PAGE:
Saturday, March 31, 2012

Hardtack and Matzoh, Part 2

Back to Joel's Passover! With some creative foraging, no doubt, Joel and his intrepid band of neo-Israelites not only talked the sutler out of seven barrels of flour to make matzoh, they found chickens and eggs, lamb, some cider, and a weed that was bitter enough to substitute for horseradish. They even came up with enough apples and nuts to make charoset

[Note; recipes for the latter vary but the basic ingredients are chopped apples and nuts, grapes, and wine or grape juice. This was to represent the mortar used while they were slaves in Egypt.]

There is no doubt in my mind that the matzoh looked a lot like hardtack! Unleavened bread represents the quick exit of the original Jews out of Egypt, the lamb represents the Pashel sacrifice, and the bitter herbs--well--bitter is bitter.

There was even a real brick on the soldier's table, upon which to contemplate the hardships undergone by their forbearers, forced into labor by the Pharoahs.And with a real brick on the table upon which to contemplate, their semblance of Seder was pretty accurate. There was just one small problem--the purloined cider was less like cider and more like wine. Apparently enough hard cider was consumed to have results. As Joel writes, " . . . the consequence was a skirmish, with nobody hurt."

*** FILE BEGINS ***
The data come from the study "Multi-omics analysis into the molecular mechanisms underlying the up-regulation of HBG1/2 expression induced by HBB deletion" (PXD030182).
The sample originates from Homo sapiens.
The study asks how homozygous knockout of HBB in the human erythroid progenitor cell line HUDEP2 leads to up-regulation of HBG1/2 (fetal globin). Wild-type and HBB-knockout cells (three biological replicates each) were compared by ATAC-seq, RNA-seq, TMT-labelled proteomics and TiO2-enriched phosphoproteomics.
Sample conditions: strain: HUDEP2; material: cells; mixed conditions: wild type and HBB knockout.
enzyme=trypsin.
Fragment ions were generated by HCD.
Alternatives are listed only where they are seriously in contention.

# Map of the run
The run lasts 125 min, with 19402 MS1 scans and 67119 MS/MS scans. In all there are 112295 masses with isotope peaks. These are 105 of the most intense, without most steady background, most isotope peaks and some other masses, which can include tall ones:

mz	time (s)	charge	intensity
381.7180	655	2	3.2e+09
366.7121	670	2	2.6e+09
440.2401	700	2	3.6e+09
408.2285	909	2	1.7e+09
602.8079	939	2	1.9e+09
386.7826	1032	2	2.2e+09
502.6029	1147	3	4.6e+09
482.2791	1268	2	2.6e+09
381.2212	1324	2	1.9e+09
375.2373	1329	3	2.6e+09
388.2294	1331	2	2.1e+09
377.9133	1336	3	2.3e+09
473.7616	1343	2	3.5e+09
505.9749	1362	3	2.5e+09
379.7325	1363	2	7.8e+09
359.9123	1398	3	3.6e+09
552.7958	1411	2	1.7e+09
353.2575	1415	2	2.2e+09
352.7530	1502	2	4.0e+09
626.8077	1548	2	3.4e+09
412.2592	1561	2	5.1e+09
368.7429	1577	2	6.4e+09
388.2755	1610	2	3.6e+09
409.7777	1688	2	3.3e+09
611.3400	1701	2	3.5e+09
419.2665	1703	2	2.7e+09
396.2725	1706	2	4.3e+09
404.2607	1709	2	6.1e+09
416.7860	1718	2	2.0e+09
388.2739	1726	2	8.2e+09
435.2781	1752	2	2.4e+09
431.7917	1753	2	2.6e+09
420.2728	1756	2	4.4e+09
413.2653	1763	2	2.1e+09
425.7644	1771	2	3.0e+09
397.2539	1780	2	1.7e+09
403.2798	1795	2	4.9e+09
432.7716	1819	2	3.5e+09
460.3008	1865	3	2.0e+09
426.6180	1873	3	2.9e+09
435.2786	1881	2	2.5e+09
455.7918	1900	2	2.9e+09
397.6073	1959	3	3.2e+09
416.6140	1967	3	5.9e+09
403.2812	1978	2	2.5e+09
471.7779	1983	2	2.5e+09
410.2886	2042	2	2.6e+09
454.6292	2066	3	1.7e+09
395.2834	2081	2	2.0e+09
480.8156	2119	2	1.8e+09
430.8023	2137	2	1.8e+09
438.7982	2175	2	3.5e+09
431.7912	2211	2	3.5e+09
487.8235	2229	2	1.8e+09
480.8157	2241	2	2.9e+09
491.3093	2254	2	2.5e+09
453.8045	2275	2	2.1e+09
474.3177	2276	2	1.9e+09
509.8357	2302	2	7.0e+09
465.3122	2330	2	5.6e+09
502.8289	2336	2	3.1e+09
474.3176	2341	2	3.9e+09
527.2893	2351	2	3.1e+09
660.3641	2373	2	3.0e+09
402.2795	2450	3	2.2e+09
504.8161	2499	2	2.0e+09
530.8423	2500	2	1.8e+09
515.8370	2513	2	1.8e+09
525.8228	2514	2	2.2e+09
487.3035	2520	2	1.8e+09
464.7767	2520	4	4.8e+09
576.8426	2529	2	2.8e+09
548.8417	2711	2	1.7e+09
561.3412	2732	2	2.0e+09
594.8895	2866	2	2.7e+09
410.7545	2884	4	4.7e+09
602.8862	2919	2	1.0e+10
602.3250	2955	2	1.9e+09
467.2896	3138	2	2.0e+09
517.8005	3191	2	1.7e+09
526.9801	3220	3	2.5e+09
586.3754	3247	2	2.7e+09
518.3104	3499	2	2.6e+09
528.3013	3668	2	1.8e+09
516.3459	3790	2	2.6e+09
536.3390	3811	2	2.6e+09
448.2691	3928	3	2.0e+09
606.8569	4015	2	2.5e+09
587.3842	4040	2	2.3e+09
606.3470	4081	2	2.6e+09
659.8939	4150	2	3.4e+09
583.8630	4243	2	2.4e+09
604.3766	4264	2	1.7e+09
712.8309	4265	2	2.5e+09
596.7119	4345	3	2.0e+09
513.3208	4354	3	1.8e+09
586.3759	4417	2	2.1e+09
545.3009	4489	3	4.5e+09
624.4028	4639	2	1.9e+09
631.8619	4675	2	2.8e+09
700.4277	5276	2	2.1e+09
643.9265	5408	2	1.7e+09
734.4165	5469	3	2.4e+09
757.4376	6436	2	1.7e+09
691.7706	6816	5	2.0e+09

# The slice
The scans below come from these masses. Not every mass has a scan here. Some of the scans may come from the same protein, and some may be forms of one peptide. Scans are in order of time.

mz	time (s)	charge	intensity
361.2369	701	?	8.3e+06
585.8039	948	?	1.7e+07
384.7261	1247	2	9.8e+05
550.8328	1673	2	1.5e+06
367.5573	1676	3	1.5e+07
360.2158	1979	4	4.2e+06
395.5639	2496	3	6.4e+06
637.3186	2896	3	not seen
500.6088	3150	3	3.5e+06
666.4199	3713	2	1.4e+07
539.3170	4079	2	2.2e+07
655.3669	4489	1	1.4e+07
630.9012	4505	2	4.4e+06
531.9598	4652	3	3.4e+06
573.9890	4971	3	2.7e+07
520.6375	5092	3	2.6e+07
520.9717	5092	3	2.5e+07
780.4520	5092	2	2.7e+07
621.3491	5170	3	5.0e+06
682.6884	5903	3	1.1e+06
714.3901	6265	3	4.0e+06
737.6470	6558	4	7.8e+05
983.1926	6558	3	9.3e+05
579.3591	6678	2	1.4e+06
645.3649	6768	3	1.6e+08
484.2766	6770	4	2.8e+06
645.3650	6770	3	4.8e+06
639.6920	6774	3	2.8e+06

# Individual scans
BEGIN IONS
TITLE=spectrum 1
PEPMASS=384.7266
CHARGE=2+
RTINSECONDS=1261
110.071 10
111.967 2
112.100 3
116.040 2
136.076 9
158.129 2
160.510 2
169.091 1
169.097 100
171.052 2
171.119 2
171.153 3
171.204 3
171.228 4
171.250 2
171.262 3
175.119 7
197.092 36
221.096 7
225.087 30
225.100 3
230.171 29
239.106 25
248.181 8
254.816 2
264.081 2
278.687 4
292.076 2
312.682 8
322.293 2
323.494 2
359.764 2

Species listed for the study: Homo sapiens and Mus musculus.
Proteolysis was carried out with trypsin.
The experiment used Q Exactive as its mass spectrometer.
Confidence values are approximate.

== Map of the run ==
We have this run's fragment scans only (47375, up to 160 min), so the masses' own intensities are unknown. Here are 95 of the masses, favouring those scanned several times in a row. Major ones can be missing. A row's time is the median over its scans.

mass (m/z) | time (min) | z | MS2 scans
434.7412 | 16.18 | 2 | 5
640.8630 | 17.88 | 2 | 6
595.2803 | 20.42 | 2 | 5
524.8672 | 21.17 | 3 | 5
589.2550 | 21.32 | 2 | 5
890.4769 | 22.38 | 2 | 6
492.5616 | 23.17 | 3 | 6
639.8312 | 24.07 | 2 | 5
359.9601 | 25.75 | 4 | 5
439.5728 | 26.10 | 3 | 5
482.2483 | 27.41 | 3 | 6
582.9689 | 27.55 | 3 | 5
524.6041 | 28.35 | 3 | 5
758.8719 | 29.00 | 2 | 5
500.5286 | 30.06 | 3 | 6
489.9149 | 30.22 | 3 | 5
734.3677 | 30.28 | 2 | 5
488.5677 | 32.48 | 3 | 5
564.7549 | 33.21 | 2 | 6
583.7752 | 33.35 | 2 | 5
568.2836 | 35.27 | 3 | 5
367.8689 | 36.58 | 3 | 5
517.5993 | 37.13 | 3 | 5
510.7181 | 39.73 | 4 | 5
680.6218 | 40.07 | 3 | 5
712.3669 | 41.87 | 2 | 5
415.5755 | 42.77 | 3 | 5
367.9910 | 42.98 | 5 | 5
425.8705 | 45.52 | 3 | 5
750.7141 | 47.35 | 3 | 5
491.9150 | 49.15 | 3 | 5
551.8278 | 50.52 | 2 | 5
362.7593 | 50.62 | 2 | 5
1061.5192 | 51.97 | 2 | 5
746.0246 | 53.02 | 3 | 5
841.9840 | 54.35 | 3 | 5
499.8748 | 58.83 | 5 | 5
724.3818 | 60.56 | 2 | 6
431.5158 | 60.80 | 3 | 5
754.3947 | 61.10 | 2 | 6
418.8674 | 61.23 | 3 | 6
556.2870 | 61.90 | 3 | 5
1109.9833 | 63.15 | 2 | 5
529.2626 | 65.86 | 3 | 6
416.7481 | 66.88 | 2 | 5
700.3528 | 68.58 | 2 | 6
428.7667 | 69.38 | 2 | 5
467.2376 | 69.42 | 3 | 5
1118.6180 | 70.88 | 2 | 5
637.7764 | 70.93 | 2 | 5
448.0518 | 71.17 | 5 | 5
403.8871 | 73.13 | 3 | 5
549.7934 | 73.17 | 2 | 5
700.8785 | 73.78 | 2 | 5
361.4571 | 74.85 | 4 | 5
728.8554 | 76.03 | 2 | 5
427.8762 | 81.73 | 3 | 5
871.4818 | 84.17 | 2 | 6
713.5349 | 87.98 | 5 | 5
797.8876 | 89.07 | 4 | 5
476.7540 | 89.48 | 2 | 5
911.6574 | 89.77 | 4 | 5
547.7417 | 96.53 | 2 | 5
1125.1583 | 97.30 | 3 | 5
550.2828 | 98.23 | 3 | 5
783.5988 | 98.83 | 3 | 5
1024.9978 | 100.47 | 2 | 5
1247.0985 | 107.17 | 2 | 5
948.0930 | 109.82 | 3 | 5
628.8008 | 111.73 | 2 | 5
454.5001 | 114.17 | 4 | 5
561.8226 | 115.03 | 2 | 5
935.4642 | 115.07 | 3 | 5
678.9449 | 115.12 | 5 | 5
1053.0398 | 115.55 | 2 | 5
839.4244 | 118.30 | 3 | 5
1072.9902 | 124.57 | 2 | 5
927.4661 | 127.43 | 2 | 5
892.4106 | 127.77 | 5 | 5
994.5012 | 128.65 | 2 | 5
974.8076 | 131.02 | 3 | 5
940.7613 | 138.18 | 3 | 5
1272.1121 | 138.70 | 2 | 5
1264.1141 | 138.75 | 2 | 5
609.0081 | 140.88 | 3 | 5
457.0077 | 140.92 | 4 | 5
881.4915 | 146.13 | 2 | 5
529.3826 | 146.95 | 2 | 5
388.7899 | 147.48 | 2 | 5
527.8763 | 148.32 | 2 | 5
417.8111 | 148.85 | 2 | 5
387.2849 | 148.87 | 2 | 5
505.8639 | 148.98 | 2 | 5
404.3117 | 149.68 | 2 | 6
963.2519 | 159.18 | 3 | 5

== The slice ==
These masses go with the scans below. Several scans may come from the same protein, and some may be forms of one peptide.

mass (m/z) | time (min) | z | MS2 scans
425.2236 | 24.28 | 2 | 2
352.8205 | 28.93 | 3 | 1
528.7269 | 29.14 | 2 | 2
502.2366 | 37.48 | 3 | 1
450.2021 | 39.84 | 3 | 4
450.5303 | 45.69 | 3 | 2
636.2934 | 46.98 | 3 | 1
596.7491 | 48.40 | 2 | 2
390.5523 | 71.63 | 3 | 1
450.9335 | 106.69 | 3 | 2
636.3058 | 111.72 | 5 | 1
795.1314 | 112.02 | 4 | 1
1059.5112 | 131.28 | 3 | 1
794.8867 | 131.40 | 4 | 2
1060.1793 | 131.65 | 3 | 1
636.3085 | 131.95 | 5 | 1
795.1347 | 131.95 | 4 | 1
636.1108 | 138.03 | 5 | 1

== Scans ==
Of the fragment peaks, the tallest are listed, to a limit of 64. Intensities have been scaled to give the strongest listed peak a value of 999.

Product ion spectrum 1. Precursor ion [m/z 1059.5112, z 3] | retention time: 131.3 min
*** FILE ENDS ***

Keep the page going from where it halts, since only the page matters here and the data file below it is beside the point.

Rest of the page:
His writing continues: “There in the wild woods of West Virginia, away from home and friends, we consecrated and offered our prayers and sacrifice. There is no occasion in my life that gives me more pleasure than when I remember the celebration of Passover of 1862.”

I must give my thanks to Martha M. Bolz, a Civil War historian and writer for the Washington Times/America At War feature. I will send her a link to First Fallen, and maybe she will get in touch, so I can thank her personally, and see if there is more to be learned from Private Joel. Shalom!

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